Data from: Genomics meets applied ecology: characterizing habitat quality for sloths in a tropical agroecosystem
Fountain, Emily D. et al. (2017), Data from: Genomics meets applied ecology: characterizing habitat quality for sloths in a tropical agroecosystem, Dryad, Dataset, https://doi.org/10.5061/dryad.3278c
Understanding how habitat quality in heterogeneous landscapes governs the distribution and fitness of individuals is a fundamental aspect of ecology. While mean individual fitness is generally considered a key to assessing habitat quality, a comprehensive understanding of habitat quality in heterogeneous landscapes requires estimates of dispersal rates among habitat types. The increasing accessibility of genomic approaches, combined with field-based demographic methods, provides novel opportunities for incorporating dispersal estimation into assessments of habitat quality. In this study, we integrated genomic kinship approaches with field-based estimates of fitness components and Approximate Bayesian Computation (ABC) procedures to estimate habitat-specific dispersal rates and characterize habitat quality in two-toed sloths (Choloepus hoffmanni) occurring in a Costa Rican agricultural ecosystem. Field-based observations indicated that birth and survival rates were similar in a sparsely-shaded cacao farm and adjacent cattle pasture-forest mosaic. Sloth density was threefold higher in pasture compared to cacao, whereas home range size and overlap were greater in cacao compared to pasture. Dispersal rates were similar between the two habitats, as estimated using ABC procedures applied to the spatial distribution of pairs of related individuals identified using 3,431 SNP and 11 microsatellite locus genotypes. Our results indicate that crops produced under a sparse overstory can, in some cases, constitute lower quality habitat than pasture-forest mosaics for sloths, perhaps because of differences in food resources or predator communities. Finally, our study demonstrates that integrating field-based demographic approaches with genomic methods can provide a powerful means for characterizing habitat quality for animal populations occurring in heterogeneous landscapes.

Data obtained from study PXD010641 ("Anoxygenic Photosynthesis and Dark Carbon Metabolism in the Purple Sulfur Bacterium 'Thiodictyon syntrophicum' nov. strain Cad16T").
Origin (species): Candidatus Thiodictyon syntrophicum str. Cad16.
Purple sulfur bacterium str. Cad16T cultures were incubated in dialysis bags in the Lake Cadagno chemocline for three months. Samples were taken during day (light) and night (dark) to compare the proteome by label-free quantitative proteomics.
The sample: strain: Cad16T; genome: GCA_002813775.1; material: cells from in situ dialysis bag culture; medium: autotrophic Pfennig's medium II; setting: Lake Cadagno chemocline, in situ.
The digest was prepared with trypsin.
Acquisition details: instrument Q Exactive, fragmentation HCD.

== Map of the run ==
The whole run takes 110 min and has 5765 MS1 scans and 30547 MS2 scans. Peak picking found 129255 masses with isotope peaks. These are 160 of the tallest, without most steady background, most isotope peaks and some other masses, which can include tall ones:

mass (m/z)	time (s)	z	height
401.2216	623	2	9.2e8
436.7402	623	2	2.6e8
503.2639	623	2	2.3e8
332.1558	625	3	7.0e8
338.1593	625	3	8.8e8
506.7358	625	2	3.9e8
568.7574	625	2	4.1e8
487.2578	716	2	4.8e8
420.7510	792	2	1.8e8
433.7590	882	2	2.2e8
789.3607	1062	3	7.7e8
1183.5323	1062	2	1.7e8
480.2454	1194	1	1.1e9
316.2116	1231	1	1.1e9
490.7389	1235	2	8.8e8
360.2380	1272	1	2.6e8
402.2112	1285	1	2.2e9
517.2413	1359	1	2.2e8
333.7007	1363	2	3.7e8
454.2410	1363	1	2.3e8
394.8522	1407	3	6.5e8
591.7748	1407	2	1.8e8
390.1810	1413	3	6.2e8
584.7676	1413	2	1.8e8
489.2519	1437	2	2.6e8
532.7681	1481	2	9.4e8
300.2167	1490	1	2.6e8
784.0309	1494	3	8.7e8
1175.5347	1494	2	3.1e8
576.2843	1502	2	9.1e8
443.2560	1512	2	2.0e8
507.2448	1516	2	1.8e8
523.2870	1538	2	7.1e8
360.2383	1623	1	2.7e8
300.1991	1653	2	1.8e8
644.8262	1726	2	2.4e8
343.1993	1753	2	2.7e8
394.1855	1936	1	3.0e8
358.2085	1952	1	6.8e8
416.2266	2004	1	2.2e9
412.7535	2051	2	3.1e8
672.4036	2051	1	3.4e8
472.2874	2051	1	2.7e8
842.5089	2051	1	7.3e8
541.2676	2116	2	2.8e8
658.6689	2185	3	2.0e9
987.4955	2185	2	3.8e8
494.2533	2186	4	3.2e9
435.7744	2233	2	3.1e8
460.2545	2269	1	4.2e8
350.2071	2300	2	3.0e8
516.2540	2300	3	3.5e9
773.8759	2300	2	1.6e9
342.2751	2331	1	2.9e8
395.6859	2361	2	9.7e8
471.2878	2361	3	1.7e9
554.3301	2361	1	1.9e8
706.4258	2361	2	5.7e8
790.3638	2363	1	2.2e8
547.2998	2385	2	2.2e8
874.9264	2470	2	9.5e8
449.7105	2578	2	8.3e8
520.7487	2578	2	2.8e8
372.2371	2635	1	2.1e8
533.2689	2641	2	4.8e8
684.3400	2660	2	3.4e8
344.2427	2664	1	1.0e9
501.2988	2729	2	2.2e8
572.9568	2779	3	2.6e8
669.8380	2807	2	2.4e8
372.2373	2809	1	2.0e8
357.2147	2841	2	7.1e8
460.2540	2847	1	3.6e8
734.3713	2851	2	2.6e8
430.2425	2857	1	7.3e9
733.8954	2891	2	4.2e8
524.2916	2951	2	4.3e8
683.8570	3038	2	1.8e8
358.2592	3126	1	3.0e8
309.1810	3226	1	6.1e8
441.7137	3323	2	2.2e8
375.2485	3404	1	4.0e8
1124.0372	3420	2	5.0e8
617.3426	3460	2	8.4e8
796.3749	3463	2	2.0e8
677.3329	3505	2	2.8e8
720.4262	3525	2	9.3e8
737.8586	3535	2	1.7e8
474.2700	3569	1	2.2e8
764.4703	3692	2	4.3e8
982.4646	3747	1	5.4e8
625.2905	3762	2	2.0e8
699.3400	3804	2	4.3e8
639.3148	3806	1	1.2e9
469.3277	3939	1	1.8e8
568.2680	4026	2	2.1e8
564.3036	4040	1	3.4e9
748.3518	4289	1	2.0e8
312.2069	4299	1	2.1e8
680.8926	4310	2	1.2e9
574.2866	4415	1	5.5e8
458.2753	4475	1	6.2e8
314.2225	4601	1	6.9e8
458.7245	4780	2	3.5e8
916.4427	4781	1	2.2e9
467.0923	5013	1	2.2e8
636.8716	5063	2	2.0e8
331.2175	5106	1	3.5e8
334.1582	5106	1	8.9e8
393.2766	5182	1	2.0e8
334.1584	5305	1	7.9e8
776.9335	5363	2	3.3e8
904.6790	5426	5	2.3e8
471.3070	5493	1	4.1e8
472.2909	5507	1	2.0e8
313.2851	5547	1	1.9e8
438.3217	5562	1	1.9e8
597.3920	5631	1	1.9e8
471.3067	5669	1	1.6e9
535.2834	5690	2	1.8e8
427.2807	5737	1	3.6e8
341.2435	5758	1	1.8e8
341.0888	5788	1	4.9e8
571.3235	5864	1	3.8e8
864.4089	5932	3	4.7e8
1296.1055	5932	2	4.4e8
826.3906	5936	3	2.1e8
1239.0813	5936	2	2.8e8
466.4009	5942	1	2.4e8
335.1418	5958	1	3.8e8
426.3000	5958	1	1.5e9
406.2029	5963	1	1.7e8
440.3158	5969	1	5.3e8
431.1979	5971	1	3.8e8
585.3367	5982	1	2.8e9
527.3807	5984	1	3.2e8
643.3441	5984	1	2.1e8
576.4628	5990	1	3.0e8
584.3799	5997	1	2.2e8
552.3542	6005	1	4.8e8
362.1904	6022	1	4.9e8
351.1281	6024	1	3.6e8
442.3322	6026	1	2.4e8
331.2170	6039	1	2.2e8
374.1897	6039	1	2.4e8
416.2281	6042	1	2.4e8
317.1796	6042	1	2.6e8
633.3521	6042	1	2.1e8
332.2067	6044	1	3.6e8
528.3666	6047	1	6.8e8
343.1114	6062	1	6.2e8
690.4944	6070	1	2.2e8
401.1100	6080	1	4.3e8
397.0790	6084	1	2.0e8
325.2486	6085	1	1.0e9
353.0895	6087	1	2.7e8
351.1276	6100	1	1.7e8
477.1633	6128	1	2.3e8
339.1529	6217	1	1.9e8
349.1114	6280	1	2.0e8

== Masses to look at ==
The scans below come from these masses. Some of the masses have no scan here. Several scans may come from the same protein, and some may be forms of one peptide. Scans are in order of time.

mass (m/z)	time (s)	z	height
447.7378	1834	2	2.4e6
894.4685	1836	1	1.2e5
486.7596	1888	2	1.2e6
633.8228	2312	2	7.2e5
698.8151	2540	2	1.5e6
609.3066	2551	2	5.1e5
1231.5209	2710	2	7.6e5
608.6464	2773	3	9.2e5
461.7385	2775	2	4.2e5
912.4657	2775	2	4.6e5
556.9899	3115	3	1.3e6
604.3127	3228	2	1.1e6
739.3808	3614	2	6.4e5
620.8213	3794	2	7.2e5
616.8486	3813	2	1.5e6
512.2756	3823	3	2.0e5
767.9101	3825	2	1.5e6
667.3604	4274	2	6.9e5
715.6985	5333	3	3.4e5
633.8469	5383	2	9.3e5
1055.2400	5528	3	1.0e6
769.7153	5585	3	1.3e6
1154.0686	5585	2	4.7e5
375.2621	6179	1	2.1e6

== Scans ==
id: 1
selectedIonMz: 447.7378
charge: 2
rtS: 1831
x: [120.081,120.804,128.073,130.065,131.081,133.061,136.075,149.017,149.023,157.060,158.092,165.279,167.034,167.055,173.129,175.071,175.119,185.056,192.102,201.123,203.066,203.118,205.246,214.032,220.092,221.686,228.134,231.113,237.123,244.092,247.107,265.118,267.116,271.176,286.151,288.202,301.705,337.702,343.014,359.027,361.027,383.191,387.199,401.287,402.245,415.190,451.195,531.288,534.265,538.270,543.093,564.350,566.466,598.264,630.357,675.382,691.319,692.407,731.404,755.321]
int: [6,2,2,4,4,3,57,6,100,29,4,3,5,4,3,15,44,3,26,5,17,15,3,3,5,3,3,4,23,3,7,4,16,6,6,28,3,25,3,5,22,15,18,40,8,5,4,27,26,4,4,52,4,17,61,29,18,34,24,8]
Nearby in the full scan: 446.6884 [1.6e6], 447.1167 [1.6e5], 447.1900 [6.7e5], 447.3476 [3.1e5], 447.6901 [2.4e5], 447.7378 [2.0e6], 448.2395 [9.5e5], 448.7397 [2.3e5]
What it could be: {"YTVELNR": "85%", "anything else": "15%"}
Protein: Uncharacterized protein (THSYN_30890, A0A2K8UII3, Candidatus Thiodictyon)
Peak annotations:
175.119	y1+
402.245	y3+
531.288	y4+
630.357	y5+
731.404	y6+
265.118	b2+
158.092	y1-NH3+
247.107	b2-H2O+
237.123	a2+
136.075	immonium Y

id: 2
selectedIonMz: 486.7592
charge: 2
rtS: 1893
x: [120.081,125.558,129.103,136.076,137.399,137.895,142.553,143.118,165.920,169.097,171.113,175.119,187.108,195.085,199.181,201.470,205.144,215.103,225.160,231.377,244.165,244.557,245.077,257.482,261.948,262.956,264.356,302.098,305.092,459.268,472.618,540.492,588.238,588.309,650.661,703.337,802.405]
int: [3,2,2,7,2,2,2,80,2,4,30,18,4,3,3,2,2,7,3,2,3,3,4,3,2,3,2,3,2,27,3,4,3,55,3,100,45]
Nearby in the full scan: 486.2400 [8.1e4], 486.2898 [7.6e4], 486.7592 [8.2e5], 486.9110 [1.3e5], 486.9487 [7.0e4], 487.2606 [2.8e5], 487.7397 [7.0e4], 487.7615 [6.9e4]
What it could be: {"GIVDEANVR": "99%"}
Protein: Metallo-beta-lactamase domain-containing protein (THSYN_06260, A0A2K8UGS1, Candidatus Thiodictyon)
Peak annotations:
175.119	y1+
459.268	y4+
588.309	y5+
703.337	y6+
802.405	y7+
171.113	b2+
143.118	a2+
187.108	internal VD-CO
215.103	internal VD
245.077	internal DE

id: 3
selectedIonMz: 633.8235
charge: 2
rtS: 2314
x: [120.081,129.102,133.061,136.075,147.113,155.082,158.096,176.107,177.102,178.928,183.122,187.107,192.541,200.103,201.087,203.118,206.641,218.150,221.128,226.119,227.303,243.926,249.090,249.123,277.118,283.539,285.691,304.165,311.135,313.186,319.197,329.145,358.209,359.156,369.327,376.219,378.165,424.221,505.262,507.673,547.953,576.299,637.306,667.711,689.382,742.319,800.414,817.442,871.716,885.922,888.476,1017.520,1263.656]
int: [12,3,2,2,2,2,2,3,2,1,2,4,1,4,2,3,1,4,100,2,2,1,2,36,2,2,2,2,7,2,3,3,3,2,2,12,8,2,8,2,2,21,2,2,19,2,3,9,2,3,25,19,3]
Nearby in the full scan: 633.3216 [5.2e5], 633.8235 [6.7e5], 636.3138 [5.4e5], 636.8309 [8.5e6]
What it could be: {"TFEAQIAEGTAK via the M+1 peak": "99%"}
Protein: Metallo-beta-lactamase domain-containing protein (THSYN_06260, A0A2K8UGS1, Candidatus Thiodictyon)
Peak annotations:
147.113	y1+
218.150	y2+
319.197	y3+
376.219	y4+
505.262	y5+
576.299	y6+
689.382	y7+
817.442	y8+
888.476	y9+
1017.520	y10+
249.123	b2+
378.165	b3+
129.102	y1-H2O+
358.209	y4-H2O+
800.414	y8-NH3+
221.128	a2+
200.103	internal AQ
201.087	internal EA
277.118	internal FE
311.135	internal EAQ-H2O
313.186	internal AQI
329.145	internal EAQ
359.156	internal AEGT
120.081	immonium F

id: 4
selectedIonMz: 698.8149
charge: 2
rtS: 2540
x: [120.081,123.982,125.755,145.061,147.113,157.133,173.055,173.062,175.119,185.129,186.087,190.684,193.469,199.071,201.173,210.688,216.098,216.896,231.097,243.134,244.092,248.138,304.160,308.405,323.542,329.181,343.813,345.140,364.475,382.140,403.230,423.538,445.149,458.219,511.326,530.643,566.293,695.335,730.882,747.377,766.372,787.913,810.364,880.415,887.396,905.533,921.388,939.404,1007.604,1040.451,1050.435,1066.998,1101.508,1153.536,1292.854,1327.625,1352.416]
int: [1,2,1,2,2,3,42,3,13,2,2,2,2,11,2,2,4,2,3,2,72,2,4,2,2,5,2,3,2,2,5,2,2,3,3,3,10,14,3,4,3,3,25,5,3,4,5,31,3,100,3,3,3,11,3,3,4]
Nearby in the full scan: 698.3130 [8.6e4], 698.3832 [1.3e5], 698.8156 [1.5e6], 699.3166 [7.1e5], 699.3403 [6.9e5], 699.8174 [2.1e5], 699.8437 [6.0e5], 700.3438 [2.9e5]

National Science Foundation, Award: 1257535